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GameBoy Advance












E (Everyone)



Q3 2001



- Nice tracks
- Good challenge
- Plenty of replay value



- So-so visuals
- So-so music



Review: Mario Kart: Super Circuit (GBA)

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F-Zero: Maximum Velocity

Score: 7.5 / 10


f-zero-maximum-velocity-1.jpg (9043 bytes)   f-zero-maximum-velocity-2.jpg (9548 bytes)   f-zero-maximum-velocity-3.jpg (11428 bytes)


There seems to be a few set in stone, undeniable, eternal truths as to what the future will be like. Clothing will be outrageously designed, flipping out at weird angles, space travel will happen on a massive level (likely due to the sun going nova), and we have about a 50-50 chance that either we'll be living in an idyllic, war-free world where everything is smiles and sunshine, or a dark, decaying, over-sexed, drugged up land where the evil corporation calls the shots. Arguably the biggest future truth of all is that we'll have flying cars, or at least ones that hover.




- GameBoy Advance Game Reviews

- Racing Game Reviews

- Games Published by Nintendo

Nintendo knows this, they've seen the future (they do have a time machine, don't believe the nay Sayers). In the early 90s they helped prepare the world's youth for this inevitable future by making a superb hover car simulator for the SNES called F-Zero. The kids loved it and could rest easy feeling safe in the knowledge that they knew the fundamentals of how to operate a hover car. About six


years later Nintendo began to worry that these youths were becoming soft, and not practicing their hover car driving skills nearly enough anymore, not to mention that a whole new generation was growing up and had to prepare for the future and flying cars, so a sequel came to the N64. Now, with a handheld system available to handle the technical requirements of the original F-Zero, Nintendo has released F-Zero: Maximum Velocity for the GameBoy Advance. Between its clean display and simple, yet gripping, nature the game provides all of the fun and learning material so that we can all practice our hover car driving wherever we go.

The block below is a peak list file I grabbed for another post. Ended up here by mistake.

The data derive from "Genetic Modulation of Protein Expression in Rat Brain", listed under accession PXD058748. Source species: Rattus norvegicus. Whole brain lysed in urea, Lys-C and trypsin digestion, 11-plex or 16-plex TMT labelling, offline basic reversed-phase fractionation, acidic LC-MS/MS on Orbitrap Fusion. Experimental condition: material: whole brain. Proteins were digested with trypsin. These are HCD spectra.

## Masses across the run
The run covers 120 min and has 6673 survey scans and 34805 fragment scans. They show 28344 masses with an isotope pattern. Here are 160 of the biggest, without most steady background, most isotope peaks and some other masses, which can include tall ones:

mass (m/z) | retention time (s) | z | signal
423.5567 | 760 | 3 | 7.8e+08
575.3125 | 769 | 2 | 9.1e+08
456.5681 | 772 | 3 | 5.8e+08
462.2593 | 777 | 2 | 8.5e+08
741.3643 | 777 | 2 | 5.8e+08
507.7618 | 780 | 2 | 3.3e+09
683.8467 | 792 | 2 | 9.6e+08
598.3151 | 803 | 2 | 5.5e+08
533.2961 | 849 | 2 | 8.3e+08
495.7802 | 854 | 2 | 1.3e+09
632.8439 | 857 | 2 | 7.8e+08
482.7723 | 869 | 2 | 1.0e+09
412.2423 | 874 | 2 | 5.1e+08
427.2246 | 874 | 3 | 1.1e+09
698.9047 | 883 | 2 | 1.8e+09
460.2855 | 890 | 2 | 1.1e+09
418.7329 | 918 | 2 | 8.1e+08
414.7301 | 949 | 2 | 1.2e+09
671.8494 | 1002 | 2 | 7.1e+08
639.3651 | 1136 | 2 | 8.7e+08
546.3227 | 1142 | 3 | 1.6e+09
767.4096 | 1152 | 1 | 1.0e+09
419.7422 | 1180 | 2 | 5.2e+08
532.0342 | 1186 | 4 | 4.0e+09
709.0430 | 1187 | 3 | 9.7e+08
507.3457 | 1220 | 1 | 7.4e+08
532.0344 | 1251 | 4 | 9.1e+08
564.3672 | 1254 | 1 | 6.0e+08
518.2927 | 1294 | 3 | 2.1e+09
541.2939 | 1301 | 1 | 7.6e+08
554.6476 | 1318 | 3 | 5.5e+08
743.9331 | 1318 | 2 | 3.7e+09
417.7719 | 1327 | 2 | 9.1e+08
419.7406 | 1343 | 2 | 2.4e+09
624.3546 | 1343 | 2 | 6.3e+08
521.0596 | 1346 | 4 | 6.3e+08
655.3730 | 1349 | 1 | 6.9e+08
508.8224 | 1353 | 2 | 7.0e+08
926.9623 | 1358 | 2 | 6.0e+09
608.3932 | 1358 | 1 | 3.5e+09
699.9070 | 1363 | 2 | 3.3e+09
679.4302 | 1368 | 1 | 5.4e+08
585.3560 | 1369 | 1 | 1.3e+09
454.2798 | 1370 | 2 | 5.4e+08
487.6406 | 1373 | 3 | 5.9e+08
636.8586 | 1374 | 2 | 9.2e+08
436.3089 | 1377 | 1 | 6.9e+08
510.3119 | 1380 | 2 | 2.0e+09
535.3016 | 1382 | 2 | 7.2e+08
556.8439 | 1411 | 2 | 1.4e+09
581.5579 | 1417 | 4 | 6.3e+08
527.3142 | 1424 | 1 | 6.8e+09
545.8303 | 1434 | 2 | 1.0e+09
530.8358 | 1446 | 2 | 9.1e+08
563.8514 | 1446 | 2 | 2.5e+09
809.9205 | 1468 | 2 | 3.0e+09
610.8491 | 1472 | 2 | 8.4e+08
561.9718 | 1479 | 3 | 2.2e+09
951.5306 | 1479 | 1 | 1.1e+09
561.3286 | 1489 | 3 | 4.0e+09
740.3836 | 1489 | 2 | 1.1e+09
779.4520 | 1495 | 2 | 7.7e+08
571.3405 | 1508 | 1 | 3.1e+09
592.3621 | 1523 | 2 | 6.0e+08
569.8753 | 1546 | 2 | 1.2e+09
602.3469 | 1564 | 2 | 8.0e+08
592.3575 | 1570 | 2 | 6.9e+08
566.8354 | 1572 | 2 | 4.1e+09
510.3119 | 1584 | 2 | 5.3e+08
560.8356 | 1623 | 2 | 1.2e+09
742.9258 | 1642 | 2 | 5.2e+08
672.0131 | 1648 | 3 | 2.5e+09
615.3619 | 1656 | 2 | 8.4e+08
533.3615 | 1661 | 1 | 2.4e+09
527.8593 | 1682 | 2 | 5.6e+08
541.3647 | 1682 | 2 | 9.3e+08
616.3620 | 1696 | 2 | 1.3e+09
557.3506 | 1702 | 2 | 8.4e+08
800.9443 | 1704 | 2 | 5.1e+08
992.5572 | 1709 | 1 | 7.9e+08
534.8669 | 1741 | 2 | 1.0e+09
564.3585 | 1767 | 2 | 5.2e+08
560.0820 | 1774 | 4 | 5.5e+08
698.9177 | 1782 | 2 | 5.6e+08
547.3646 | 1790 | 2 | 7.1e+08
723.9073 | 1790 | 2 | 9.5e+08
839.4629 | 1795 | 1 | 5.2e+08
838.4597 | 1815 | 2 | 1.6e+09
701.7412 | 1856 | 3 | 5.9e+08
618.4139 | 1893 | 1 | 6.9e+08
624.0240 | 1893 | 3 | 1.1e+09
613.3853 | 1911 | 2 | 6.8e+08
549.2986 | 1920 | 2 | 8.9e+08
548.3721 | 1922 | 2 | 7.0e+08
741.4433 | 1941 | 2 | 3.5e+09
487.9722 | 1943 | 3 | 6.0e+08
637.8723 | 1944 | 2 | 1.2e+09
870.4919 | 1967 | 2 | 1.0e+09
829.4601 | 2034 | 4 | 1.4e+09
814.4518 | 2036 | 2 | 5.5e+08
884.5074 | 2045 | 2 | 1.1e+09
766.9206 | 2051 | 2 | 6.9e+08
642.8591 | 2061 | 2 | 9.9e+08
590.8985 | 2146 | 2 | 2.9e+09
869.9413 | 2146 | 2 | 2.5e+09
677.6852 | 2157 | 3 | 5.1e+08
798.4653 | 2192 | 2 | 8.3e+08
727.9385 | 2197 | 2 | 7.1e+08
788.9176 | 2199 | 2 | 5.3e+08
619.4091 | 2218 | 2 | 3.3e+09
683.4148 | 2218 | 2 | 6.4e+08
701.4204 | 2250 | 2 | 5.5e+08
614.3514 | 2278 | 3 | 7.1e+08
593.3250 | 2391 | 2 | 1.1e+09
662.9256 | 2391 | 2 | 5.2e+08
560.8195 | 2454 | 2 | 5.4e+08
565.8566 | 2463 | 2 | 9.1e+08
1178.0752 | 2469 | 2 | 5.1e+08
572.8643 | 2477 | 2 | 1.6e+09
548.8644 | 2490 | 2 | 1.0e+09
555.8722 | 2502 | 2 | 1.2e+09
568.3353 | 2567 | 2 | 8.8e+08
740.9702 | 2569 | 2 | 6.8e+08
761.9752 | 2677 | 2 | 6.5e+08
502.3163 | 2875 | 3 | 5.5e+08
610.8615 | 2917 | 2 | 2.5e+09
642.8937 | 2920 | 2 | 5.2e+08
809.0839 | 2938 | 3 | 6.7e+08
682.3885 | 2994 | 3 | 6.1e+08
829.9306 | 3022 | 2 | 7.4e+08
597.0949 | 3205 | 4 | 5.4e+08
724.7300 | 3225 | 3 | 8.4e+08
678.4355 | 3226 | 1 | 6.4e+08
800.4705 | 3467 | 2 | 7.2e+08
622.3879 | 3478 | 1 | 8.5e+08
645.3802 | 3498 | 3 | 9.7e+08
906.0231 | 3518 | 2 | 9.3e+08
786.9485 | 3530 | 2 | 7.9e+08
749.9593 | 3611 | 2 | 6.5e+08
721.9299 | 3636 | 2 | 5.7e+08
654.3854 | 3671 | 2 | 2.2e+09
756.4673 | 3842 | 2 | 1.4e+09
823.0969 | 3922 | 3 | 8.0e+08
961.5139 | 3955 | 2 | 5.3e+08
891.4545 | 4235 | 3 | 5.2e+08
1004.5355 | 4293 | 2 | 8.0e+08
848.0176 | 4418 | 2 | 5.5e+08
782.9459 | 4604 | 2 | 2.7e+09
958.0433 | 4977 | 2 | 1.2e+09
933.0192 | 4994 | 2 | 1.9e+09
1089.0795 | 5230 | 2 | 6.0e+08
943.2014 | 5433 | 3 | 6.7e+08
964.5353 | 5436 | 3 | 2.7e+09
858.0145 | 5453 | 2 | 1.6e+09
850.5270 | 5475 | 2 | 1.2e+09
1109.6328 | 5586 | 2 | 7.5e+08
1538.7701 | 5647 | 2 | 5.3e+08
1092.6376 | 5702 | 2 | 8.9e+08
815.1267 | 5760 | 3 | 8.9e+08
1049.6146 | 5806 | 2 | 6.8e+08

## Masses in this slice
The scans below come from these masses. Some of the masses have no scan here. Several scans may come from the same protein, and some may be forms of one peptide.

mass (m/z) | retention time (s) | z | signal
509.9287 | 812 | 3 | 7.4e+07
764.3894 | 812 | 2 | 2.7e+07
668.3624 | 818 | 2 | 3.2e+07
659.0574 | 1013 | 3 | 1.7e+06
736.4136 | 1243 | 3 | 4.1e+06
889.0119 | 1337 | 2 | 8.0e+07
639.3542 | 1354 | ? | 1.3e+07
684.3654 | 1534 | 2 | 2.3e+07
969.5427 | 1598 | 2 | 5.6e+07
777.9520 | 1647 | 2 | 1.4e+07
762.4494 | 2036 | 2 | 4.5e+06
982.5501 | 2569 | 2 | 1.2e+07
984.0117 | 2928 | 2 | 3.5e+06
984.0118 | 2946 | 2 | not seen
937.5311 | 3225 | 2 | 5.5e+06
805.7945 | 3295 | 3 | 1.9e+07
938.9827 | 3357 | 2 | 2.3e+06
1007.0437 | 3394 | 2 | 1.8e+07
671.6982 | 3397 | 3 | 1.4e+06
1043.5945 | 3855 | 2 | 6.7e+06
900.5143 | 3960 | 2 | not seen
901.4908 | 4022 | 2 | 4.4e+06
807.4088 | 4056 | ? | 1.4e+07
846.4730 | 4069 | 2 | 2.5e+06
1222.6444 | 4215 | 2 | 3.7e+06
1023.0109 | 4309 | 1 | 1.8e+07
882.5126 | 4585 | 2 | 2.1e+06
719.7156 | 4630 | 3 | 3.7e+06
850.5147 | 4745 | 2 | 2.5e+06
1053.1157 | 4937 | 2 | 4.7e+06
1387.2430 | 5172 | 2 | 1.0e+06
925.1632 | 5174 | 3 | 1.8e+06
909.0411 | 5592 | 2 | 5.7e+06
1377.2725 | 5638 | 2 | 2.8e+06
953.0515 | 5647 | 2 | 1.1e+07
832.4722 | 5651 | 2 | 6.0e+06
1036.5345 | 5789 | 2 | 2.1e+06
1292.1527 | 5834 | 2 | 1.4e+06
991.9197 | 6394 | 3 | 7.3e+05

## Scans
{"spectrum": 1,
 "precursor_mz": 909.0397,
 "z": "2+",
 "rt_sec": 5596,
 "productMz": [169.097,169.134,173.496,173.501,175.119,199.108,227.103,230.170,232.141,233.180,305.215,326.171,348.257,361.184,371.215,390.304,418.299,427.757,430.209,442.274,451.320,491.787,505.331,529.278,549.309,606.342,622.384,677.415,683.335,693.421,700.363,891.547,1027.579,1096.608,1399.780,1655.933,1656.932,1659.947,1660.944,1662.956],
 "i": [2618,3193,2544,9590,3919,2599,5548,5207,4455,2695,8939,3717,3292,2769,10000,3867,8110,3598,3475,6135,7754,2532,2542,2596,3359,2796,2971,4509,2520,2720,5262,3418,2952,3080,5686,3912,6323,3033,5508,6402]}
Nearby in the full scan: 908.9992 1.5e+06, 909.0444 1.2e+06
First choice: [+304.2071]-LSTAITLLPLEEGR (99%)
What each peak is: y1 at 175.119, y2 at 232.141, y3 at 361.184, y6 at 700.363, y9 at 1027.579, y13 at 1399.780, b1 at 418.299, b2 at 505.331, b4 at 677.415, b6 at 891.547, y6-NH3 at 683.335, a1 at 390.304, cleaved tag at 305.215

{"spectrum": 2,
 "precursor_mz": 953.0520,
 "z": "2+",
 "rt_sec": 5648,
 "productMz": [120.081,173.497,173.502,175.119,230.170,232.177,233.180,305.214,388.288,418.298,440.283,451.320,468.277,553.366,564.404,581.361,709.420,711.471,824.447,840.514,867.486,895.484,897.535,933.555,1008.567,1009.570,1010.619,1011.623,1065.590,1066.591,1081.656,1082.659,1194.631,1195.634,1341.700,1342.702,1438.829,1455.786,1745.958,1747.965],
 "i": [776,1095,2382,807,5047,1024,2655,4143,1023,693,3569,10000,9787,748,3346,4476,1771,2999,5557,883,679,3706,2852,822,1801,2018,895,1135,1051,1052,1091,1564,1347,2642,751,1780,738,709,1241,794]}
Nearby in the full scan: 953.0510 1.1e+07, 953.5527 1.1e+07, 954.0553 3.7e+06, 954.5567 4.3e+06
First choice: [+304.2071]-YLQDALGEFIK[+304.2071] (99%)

F-Zero: Maximum Velocity looks much like the SNES version of F-Zero, showing off the GBA's ability to display graphics on par with the late, great 16-bit console. The different courses all scroll at you with that Mode 7 scaling vibe of years long past. Meanwhile the designs of the hover cars is a mix of the future with a 50s hot rod mentality of curves and tailfins. Track design is very well done as there are enough twists and turns to keep one occupied with enjoying the game, not pulling their hair out in frustration. Sound on the other hand is definitely not for everyone. While the effects are serviceable the music is very much like that found in 16-bit games where things can get all to poppy all to fast. Beware.

Control is simple enough, leaving players only to concern themselves with steering, gas, breaks, and turbo. It's simple, to the point, and easy to get into. It by no means makes the game any easier, as it is of the utmost importance that gamers quickly learn to brake well going into the corners, so less buttons to worry about doesn't reduce the difficulty of the title.

The selection of play modes is respectable as Maximum Velocity has a practice mode, grand prix, and two link cable options. It's all you really need to get a good amount of enjoyment out of the game.

At the end of the day what Maximum Velocity provides is the type of game experience one expects from a handheld: simple gameplay that can stay entertaining for a long period of time. You can't really ask for much more from it. Granted it can be hard to see the on-screen action without the aid of natural light, but other than that there is plenty of fun to be had from this game.

- Mr. Nash
(August 16, 2001)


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